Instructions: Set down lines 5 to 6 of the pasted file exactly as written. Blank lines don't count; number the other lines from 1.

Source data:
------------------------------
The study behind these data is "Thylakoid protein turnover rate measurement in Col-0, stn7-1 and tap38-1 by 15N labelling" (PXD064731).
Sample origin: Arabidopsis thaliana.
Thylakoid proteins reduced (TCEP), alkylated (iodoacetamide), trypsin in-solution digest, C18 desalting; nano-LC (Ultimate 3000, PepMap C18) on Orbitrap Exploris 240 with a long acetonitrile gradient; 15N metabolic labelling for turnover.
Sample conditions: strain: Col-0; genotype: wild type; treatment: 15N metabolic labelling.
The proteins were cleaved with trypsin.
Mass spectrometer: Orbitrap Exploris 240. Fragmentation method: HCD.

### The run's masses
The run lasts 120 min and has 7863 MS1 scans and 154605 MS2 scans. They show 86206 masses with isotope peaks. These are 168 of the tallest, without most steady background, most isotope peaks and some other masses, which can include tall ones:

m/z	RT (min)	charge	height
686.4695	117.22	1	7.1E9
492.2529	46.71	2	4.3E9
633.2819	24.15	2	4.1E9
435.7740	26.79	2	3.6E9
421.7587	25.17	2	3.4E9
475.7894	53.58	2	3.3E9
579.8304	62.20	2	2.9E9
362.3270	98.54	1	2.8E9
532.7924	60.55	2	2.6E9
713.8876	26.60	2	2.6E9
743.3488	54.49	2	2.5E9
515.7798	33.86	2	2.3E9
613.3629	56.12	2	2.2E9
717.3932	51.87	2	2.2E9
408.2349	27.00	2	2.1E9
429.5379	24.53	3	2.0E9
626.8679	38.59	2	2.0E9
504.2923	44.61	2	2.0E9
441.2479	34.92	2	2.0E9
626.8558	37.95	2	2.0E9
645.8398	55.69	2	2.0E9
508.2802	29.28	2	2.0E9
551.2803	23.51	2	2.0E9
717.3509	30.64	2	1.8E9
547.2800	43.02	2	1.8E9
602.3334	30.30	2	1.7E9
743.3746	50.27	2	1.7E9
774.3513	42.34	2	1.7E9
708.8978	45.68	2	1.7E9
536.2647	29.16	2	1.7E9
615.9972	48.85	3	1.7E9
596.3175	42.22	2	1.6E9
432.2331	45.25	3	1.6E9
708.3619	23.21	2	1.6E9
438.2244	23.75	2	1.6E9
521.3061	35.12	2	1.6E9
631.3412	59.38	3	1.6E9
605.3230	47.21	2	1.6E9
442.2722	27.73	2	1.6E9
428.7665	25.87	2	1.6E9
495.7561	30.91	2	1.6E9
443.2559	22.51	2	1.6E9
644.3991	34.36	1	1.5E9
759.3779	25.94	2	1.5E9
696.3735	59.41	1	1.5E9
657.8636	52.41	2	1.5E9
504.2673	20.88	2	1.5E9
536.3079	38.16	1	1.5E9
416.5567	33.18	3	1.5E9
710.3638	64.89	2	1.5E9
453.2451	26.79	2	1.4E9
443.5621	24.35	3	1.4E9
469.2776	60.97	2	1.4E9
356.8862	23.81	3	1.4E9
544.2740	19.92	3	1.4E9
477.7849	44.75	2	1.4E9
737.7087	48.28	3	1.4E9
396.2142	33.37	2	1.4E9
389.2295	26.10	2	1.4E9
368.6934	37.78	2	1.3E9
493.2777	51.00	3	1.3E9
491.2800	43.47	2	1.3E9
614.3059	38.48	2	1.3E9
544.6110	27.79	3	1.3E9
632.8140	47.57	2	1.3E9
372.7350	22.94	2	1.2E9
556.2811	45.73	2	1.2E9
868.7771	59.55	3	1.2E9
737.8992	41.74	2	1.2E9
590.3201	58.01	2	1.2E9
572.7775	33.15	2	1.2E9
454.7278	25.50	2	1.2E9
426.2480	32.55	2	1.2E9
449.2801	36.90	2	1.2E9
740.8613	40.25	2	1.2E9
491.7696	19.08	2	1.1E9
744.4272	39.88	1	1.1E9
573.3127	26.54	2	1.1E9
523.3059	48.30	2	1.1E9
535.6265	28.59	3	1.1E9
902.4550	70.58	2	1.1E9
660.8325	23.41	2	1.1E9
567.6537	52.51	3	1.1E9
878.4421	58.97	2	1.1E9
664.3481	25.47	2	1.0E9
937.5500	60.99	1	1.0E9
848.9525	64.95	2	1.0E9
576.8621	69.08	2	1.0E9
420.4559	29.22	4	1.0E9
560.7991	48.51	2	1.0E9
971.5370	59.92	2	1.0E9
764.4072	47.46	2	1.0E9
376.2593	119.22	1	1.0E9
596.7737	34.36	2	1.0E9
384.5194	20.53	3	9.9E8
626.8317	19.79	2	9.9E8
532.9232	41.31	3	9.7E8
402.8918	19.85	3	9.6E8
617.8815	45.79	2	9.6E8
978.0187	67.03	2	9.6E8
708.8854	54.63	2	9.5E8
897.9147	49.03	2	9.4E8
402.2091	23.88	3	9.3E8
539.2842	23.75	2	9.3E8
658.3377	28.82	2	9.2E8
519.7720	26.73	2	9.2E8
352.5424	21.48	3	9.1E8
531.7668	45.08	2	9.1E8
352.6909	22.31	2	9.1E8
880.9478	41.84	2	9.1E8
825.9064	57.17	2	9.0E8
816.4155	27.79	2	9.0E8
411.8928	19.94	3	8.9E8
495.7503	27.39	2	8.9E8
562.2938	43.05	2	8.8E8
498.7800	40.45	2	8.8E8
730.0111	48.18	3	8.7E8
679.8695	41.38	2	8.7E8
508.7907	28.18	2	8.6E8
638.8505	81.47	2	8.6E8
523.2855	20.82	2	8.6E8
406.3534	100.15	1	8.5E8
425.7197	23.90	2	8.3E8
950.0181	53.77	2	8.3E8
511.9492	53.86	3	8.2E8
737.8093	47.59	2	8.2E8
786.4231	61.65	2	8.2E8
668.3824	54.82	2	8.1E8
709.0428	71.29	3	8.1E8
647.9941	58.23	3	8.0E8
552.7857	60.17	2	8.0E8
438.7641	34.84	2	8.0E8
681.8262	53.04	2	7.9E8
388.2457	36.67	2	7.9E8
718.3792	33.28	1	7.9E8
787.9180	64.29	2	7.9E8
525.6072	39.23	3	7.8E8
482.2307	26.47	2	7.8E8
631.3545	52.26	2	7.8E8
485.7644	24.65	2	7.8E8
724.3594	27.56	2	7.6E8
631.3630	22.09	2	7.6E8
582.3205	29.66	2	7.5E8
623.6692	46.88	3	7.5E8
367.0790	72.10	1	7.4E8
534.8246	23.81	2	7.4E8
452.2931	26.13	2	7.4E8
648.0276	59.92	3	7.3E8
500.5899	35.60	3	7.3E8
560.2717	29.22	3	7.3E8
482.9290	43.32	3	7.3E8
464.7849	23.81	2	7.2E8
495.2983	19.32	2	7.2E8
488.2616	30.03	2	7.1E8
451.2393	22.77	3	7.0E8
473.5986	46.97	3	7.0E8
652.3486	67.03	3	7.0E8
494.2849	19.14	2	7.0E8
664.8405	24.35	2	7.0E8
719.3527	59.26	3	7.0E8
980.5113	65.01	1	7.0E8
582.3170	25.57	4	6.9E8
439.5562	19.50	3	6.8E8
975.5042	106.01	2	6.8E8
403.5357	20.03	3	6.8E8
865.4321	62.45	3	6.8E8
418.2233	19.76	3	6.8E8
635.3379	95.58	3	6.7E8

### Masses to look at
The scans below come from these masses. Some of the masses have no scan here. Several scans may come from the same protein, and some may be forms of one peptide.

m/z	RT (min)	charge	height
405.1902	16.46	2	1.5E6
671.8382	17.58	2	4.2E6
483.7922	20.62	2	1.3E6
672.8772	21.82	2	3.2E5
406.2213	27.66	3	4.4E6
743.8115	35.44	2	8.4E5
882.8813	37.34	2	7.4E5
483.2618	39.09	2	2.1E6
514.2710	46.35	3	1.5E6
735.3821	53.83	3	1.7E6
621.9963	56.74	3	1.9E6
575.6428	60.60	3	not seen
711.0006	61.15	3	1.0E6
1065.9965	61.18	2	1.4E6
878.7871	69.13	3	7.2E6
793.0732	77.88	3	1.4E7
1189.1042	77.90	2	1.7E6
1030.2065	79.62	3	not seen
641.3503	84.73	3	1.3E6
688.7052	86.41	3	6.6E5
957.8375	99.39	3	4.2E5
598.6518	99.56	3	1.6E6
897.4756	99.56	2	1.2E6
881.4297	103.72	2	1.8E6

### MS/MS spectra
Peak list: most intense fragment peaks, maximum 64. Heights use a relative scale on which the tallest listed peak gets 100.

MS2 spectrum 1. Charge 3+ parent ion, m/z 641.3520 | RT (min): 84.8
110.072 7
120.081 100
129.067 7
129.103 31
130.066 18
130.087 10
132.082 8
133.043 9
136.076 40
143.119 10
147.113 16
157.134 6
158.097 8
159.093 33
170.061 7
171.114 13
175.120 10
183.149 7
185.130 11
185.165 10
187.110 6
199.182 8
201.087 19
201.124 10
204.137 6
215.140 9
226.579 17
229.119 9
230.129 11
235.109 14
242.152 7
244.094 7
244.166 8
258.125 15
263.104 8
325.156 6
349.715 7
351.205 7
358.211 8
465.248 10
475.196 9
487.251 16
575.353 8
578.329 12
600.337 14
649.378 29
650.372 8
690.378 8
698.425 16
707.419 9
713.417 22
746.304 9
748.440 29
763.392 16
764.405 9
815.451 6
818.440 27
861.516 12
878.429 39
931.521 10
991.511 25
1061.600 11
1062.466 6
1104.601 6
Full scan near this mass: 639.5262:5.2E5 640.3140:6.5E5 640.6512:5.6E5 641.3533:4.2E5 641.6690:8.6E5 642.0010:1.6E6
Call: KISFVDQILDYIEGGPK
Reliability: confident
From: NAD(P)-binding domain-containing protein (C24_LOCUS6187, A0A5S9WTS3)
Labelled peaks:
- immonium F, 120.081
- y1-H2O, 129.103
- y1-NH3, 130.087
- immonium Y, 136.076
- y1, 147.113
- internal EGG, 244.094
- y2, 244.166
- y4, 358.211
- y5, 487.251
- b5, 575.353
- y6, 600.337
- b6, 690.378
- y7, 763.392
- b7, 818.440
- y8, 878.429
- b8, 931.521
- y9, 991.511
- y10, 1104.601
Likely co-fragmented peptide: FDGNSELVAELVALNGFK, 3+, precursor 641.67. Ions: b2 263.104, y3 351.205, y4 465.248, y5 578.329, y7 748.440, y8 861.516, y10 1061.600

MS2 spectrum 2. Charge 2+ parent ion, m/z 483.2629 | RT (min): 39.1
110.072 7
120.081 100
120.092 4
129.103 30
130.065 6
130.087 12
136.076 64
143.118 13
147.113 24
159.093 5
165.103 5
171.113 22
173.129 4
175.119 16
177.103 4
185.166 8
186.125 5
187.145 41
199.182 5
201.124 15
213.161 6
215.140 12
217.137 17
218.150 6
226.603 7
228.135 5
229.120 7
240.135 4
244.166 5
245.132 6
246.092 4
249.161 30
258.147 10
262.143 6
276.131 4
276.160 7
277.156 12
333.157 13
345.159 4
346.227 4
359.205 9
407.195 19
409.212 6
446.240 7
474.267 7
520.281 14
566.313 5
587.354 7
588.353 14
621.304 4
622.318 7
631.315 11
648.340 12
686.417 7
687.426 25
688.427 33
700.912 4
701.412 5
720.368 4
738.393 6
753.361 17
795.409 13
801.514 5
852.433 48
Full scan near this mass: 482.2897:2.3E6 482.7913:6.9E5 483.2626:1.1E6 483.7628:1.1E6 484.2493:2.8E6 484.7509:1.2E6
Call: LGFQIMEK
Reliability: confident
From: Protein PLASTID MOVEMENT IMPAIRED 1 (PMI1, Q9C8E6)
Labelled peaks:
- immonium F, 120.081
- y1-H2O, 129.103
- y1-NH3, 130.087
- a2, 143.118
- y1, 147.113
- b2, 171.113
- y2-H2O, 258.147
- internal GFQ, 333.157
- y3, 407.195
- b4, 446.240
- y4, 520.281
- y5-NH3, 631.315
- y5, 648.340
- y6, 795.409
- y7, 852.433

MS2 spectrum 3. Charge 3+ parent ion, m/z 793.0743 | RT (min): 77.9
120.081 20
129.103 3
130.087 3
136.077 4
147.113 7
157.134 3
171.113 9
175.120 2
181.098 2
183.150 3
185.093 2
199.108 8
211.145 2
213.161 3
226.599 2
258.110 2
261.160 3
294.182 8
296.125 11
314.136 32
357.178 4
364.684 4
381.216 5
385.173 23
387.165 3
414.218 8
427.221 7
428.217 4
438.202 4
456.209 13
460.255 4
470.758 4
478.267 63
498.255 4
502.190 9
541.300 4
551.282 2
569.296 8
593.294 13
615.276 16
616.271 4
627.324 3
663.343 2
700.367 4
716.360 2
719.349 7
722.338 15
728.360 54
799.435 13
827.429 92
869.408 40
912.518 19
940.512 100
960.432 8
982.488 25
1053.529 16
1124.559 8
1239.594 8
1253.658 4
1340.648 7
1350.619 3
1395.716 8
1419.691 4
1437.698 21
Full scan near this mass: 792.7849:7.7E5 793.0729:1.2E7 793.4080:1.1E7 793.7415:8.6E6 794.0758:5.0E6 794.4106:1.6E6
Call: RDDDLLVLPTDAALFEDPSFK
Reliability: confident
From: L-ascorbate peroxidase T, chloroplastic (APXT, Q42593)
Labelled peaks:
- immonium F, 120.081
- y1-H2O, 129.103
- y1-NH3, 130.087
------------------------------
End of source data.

The proteins were cleaved with trypsin.
Mass spectrometer: Orbitrap Exploris 240. Fragmentation method: HCD.